this were some lines showing that our culture is very weak and we do not commit mistakes at least we say “sorry” and “pasensya na po” even that our mistakes need punishment.. also i agree that pride conquers our culture because were not ashamed even though some were showed shame others were still scolding each other. that is what foreigners see in ourselves and that is a factor that affects our progress.. we can’t accept our mistake else we say sorry.. for me i’m not ashame for being a filipino but i’m ashamed for what our culture had. i know that now matter what will happen, i can’t change our culture.. i’m not mentioning all of our culture but some of our disgraceful attitudes that we have in our culture that applied in our daily lives even in our government.

    • Miriam Quiamco says:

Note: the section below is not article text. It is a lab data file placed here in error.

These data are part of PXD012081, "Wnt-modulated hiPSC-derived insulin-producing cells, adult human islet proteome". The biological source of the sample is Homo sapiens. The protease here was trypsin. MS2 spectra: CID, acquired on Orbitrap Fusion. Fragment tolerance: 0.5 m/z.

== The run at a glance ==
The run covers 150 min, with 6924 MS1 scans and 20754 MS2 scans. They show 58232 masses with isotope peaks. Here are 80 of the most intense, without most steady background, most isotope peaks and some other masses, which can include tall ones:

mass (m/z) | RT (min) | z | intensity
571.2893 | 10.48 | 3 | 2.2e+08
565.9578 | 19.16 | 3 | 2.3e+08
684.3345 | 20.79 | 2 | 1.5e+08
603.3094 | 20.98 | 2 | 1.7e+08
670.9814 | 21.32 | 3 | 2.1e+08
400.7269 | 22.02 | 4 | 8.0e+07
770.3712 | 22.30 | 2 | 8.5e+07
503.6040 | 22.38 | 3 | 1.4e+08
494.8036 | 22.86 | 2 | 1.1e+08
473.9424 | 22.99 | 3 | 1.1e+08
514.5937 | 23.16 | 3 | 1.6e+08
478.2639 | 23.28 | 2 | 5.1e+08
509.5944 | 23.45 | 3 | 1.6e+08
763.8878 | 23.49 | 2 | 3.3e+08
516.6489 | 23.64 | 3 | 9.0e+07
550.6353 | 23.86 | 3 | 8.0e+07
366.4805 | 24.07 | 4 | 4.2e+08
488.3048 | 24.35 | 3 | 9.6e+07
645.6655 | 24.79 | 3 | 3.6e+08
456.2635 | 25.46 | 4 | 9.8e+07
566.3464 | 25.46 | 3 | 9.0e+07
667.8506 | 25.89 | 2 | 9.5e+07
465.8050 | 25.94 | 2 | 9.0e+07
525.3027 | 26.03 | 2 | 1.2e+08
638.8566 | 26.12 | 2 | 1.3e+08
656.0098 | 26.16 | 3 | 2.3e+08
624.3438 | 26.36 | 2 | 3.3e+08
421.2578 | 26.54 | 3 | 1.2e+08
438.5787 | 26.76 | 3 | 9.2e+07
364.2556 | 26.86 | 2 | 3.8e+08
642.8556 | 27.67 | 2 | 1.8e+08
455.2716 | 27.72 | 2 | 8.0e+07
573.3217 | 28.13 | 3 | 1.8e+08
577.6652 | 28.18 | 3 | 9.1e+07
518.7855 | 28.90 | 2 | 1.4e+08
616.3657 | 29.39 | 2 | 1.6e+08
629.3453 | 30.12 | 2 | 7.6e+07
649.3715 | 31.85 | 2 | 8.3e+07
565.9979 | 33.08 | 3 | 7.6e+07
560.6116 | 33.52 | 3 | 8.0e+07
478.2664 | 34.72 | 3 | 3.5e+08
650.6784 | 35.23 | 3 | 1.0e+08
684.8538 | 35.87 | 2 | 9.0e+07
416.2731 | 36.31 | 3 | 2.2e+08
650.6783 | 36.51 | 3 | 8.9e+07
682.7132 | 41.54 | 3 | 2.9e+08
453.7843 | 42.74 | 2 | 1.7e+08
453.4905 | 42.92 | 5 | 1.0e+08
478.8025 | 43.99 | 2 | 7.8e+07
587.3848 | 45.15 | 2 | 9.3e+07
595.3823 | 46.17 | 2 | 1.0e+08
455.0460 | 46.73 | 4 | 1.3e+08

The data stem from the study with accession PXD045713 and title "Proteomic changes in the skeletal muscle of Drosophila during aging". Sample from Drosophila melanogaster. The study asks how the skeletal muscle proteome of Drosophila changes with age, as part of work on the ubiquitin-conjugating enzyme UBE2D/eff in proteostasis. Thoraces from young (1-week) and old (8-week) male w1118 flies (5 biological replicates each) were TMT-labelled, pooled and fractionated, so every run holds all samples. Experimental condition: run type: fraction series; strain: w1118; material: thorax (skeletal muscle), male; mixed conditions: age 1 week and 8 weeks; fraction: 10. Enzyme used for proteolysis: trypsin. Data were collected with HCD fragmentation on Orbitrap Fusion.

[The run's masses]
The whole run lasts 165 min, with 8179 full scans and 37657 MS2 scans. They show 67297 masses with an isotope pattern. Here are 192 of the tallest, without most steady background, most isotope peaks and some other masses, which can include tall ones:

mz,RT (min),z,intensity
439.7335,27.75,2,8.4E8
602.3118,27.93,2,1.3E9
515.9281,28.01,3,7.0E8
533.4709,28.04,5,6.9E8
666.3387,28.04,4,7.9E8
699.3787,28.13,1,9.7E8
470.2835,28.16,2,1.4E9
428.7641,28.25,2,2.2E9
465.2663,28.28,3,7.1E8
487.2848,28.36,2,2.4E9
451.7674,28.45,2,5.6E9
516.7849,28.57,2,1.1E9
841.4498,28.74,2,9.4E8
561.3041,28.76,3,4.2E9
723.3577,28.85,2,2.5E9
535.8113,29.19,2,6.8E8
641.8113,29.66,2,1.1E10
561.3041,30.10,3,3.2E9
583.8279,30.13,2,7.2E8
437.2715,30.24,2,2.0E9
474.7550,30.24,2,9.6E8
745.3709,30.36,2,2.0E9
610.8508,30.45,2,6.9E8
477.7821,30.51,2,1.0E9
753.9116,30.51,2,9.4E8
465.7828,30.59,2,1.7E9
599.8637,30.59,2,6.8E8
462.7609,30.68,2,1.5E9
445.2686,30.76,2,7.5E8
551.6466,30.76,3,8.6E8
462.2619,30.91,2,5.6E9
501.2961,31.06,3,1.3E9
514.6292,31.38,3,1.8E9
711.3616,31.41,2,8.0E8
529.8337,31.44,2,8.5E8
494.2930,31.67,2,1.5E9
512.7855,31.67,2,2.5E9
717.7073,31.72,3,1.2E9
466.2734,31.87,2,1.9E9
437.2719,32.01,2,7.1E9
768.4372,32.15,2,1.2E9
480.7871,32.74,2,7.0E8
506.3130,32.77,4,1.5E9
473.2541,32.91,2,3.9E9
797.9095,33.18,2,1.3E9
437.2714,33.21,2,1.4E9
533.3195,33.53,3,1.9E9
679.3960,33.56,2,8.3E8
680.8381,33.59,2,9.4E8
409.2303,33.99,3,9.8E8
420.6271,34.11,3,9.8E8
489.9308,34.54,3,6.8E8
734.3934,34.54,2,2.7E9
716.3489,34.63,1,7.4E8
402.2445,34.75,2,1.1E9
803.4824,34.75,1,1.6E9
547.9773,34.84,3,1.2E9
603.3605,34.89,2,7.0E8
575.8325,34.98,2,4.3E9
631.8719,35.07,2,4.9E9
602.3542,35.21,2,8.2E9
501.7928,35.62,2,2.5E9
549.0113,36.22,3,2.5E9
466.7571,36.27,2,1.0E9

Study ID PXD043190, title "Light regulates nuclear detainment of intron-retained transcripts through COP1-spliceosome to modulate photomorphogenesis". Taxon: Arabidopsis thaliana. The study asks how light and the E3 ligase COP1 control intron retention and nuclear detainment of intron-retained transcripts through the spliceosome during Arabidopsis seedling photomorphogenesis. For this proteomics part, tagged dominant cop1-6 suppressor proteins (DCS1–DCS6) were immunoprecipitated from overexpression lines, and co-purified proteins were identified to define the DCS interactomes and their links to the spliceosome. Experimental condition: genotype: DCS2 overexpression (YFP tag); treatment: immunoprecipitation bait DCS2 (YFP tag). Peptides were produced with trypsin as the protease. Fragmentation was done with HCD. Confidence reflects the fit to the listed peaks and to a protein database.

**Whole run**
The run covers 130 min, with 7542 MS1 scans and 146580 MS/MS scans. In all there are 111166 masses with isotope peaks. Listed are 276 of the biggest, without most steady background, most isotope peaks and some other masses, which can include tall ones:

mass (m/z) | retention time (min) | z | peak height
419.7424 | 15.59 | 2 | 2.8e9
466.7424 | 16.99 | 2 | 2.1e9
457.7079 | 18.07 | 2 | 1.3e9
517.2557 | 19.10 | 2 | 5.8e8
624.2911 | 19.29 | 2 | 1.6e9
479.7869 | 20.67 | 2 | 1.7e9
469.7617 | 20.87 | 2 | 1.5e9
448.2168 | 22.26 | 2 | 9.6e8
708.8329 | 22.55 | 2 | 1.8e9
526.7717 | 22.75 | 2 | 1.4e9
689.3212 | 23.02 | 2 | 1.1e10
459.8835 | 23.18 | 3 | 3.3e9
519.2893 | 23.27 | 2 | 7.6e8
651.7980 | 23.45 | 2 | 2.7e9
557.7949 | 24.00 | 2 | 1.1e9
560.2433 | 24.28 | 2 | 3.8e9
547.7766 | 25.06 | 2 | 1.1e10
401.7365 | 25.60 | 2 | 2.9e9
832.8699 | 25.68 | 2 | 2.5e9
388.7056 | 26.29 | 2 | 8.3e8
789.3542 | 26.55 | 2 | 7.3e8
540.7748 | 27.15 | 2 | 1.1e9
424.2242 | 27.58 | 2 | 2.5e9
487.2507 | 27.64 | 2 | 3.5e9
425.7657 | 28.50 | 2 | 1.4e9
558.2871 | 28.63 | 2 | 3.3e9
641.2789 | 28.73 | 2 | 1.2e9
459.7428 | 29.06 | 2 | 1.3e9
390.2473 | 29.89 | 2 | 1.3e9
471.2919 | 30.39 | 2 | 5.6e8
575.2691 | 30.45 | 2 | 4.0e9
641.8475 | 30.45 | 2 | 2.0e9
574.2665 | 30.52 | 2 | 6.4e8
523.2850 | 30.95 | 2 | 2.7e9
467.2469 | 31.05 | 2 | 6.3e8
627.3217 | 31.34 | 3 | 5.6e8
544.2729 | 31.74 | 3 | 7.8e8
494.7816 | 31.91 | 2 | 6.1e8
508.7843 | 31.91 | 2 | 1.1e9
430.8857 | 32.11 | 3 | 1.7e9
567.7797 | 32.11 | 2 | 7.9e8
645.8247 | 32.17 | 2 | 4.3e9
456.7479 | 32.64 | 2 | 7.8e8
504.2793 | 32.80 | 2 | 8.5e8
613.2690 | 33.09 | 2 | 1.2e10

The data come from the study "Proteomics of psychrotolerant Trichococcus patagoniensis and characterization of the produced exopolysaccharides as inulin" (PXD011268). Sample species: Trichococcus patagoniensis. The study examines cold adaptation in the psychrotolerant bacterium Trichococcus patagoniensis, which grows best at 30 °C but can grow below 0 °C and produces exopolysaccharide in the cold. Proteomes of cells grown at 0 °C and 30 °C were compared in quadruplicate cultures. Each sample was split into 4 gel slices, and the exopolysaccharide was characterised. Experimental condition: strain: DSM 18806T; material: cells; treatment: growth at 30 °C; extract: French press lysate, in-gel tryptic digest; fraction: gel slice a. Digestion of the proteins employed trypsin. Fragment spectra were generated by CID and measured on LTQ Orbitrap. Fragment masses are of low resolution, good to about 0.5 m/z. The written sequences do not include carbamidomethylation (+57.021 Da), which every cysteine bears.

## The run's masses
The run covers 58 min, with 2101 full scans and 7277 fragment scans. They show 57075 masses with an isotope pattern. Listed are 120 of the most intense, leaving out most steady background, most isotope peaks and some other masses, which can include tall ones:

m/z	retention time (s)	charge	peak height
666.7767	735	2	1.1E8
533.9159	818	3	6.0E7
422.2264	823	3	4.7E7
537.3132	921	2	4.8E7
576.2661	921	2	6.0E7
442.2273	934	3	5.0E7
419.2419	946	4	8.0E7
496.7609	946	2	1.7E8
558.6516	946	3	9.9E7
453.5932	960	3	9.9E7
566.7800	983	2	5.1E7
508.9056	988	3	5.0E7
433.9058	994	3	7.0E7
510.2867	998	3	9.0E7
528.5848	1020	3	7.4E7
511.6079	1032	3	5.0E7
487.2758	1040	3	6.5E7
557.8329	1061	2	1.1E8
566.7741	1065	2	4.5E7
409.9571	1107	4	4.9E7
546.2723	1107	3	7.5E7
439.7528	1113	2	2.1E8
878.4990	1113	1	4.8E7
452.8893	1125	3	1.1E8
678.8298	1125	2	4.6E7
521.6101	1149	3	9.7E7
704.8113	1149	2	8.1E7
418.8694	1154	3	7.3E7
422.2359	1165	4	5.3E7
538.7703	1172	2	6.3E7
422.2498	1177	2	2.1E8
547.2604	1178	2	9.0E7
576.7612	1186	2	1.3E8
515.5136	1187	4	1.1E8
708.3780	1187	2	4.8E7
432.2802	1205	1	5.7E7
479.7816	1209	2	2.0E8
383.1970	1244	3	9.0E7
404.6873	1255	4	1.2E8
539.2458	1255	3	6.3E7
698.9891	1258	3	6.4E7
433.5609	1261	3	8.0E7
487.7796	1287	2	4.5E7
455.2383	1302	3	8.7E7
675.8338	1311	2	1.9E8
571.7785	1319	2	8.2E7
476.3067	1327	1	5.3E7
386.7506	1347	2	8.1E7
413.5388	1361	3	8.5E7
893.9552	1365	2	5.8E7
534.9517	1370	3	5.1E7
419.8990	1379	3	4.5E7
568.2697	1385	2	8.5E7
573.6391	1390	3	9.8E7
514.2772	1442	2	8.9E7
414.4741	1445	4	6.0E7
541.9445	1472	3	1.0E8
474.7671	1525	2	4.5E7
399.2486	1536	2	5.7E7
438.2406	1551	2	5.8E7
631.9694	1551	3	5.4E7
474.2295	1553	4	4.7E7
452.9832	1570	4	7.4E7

Carlin was right in my opinion and he directed this comment to his fellow Americans who always say they are proud of their country and get defensive when America is bad-mouthed.  In the case of the U.S., the sense of pride in their system of government, in their way of life, in their national ideals could be lethal for other nations especially when a jingoistic president like George Bush gets elected to the highest office of the land.  Certainly, having a sense of pride that is not based on a personal accomplishment but on a collective sense of who a group of people are is at times necessary for psychical survival.